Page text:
We at the Rio Grande Foundation don’t believe in telling people how to live their lives. To this end, we tend to stay out of most social policy issues. But, sometimes statistics just scream for attention.
Take this recent story. According to the story:
“What’s the best way to improve your chances of finding someone to put a ring on it? Stay in school and get rich:
Fifty years ago, 72 percent of those who never went to college got married, which was just 4 percent less than rate for those who did. Today only 48 percent of those with a high school diploma or less get married, but for college graduates the rate is 64 percent.
According to the Bureau of Labor Statistics, the median weekly earning of someone with a college degree is $1,140 — nearly double that of someone who only graduated from high school. (Also, 24.8 percent of Americans have college degrees today, that’s more than twice the number 50 years ago.) Not only does income increase the amount of marriage, marriage also increases the amount of income. Married people tend to earn more and also benefit from economies of scale — sharing the costs of housing and utilities for example.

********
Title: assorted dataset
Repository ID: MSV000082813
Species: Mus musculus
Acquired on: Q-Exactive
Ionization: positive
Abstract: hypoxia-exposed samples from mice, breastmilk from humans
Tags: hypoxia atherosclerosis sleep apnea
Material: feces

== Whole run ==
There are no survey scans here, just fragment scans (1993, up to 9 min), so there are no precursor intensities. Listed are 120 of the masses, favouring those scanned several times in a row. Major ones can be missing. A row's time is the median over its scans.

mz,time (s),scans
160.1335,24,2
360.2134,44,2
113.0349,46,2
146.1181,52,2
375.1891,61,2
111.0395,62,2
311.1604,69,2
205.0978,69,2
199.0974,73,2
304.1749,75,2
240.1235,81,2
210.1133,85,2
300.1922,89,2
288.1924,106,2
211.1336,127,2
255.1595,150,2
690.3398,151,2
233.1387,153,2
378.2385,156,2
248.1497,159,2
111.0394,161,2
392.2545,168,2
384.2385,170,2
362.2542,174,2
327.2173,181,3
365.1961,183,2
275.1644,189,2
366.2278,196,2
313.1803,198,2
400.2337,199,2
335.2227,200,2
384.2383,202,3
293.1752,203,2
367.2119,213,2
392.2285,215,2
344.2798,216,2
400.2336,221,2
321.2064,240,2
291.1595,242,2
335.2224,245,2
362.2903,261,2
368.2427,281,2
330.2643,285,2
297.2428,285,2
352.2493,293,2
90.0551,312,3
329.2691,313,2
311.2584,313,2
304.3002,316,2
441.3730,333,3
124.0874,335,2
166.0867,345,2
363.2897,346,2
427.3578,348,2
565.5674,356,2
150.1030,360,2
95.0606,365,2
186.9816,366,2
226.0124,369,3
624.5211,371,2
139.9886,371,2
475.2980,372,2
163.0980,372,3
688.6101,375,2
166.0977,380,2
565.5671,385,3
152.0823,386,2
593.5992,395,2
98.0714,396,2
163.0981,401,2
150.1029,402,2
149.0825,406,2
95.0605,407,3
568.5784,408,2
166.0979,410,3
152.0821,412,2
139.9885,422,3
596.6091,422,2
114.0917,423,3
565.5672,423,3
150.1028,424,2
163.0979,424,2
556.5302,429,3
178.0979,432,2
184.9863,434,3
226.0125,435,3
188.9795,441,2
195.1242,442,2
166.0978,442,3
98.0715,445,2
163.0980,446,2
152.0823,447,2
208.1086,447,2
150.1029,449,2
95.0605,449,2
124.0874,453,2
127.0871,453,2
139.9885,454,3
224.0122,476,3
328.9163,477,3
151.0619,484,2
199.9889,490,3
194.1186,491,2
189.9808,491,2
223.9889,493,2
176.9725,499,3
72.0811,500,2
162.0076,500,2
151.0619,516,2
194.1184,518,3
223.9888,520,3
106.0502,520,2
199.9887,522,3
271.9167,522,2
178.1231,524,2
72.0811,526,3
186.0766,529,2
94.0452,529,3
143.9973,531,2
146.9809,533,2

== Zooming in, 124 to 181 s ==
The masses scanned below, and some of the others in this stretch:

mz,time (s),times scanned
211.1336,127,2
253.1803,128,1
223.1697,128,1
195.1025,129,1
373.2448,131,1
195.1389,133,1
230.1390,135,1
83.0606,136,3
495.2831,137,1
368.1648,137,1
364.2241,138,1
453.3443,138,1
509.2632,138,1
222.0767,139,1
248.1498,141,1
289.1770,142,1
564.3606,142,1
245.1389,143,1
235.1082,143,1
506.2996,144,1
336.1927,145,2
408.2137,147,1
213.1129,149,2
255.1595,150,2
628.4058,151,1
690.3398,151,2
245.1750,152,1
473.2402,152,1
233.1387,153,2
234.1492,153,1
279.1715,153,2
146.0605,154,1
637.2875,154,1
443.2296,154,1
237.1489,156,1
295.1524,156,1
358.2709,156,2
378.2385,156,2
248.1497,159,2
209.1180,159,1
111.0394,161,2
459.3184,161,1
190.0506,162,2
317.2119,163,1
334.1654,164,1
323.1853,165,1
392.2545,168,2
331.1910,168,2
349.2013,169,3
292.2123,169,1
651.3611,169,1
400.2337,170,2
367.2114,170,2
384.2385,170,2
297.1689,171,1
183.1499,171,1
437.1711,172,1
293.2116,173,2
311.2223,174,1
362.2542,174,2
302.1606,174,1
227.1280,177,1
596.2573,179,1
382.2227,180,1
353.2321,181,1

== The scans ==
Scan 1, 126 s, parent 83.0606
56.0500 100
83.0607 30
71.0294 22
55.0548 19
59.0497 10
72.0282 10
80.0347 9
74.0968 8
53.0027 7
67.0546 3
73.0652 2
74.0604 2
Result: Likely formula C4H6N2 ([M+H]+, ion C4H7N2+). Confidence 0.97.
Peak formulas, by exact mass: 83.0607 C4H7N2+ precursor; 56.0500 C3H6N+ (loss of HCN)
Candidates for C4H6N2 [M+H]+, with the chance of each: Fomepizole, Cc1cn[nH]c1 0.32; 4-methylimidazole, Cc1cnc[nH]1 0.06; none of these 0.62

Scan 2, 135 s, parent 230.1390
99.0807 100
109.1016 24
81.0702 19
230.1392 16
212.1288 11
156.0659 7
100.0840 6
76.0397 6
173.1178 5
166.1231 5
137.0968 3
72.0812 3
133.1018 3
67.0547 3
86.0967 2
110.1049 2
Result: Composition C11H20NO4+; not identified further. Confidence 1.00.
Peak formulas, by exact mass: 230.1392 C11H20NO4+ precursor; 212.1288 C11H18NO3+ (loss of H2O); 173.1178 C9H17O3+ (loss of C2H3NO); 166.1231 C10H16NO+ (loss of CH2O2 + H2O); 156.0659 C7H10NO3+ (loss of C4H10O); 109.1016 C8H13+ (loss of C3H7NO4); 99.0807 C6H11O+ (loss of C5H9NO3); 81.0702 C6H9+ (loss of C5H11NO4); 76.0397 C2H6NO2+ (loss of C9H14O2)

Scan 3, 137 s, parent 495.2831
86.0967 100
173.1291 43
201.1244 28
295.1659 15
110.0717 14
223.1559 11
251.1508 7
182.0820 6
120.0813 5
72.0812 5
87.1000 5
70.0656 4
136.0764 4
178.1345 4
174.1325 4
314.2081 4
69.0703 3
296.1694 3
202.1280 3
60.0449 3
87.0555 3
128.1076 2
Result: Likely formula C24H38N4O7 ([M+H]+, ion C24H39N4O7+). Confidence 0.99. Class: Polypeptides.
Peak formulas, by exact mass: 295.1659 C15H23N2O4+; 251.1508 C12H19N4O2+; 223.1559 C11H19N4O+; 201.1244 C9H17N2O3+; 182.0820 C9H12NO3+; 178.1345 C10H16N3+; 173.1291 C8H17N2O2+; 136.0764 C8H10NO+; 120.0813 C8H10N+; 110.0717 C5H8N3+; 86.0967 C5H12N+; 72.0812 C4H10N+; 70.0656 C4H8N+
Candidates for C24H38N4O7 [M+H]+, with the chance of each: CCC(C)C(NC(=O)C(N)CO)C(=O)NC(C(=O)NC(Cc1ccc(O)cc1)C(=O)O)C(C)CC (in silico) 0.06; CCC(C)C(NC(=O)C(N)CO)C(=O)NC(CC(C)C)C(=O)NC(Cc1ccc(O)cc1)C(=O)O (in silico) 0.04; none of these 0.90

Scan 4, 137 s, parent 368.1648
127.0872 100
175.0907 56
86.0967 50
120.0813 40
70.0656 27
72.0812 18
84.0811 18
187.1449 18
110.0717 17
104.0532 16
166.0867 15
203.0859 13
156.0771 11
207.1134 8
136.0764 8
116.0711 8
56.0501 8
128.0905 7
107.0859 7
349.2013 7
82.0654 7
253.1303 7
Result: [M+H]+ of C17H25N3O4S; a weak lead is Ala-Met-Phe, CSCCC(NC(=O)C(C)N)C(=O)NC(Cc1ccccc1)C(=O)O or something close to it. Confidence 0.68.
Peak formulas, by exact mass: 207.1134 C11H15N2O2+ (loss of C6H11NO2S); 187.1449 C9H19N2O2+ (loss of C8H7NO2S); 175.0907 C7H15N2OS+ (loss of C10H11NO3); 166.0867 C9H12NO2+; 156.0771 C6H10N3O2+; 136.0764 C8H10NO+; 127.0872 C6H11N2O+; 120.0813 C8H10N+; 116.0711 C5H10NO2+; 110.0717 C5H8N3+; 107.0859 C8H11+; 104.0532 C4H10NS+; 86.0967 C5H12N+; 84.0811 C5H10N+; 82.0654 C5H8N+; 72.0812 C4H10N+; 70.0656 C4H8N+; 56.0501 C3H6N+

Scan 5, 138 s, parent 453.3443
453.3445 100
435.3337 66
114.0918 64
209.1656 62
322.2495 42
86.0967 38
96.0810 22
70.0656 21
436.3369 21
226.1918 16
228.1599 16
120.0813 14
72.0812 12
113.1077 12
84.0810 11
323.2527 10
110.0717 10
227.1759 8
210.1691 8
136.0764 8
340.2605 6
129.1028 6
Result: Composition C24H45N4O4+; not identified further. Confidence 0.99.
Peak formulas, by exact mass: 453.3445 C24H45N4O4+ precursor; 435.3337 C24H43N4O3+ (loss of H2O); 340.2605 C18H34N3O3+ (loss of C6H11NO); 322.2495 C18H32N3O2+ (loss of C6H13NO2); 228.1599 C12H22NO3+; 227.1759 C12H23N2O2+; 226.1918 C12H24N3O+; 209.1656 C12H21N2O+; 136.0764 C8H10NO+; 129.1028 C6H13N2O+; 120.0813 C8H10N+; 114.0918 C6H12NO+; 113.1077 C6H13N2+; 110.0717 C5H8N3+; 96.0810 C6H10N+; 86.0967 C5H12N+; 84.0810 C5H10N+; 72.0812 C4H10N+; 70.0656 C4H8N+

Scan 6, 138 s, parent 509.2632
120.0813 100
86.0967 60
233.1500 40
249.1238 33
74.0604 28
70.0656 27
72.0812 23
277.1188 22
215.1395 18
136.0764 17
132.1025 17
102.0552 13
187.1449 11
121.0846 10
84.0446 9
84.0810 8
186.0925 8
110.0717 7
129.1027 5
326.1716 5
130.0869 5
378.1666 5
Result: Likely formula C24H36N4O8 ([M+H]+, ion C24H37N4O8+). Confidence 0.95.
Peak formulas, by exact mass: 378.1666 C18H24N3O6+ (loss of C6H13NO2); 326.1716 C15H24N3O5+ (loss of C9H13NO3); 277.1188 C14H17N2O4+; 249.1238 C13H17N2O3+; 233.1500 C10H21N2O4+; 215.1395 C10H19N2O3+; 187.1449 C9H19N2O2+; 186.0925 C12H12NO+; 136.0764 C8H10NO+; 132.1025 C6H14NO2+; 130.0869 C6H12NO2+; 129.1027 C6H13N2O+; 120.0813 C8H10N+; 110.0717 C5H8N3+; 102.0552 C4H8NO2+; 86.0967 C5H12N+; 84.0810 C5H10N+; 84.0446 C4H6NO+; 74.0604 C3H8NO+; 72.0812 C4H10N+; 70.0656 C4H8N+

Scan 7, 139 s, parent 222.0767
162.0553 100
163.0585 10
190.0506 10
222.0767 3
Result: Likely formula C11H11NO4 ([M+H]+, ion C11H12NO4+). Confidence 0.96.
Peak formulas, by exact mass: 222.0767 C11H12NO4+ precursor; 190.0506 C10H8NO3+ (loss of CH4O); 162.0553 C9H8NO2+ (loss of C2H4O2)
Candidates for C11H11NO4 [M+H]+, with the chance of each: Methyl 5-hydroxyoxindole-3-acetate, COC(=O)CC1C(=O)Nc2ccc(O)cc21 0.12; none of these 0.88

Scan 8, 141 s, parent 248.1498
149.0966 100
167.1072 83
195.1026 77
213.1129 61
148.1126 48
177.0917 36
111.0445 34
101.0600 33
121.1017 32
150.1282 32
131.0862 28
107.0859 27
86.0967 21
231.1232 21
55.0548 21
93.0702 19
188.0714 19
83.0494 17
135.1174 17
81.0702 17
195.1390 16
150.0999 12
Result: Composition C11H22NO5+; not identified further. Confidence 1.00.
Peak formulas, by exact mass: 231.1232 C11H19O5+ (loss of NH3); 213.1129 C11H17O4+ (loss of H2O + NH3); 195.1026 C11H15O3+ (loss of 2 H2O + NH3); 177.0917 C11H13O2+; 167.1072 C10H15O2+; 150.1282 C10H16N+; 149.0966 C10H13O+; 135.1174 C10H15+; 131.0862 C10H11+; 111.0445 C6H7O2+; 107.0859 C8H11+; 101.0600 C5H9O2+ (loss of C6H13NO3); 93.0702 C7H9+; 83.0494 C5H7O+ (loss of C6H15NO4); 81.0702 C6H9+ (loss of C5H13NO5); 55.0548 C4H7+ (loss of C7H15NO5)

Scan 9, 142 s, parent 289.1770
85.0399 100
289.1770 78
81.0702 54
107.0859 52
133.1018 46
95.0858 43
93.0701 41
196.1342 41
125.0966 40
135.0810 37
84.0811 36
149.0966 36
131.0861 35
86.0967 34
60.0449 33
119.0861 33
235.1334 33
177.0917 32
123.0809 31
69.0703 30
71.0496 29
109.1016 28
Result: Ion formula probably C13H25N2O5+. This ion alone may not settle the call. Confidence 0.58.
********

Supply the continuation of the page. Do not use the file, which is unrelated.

So, what’s the takeaway? First and foremost, when those dreaded 99%ers start talking about inequality, they might want to look in the mirror first to better understand why income inequality may be growing. Also, perhaps if the poor and low income folks took the institution of marriage more seriously and stuck with it, they’d be better off economically. Lastly, marriage (like getting an education) requires commitment. It only makes sense that people who are more successful at one are also more successful at the other.
What can government do? A good start would be to reduce dependency on government programs that give people the incentive to rely on government rather than friends, family, and their spouses.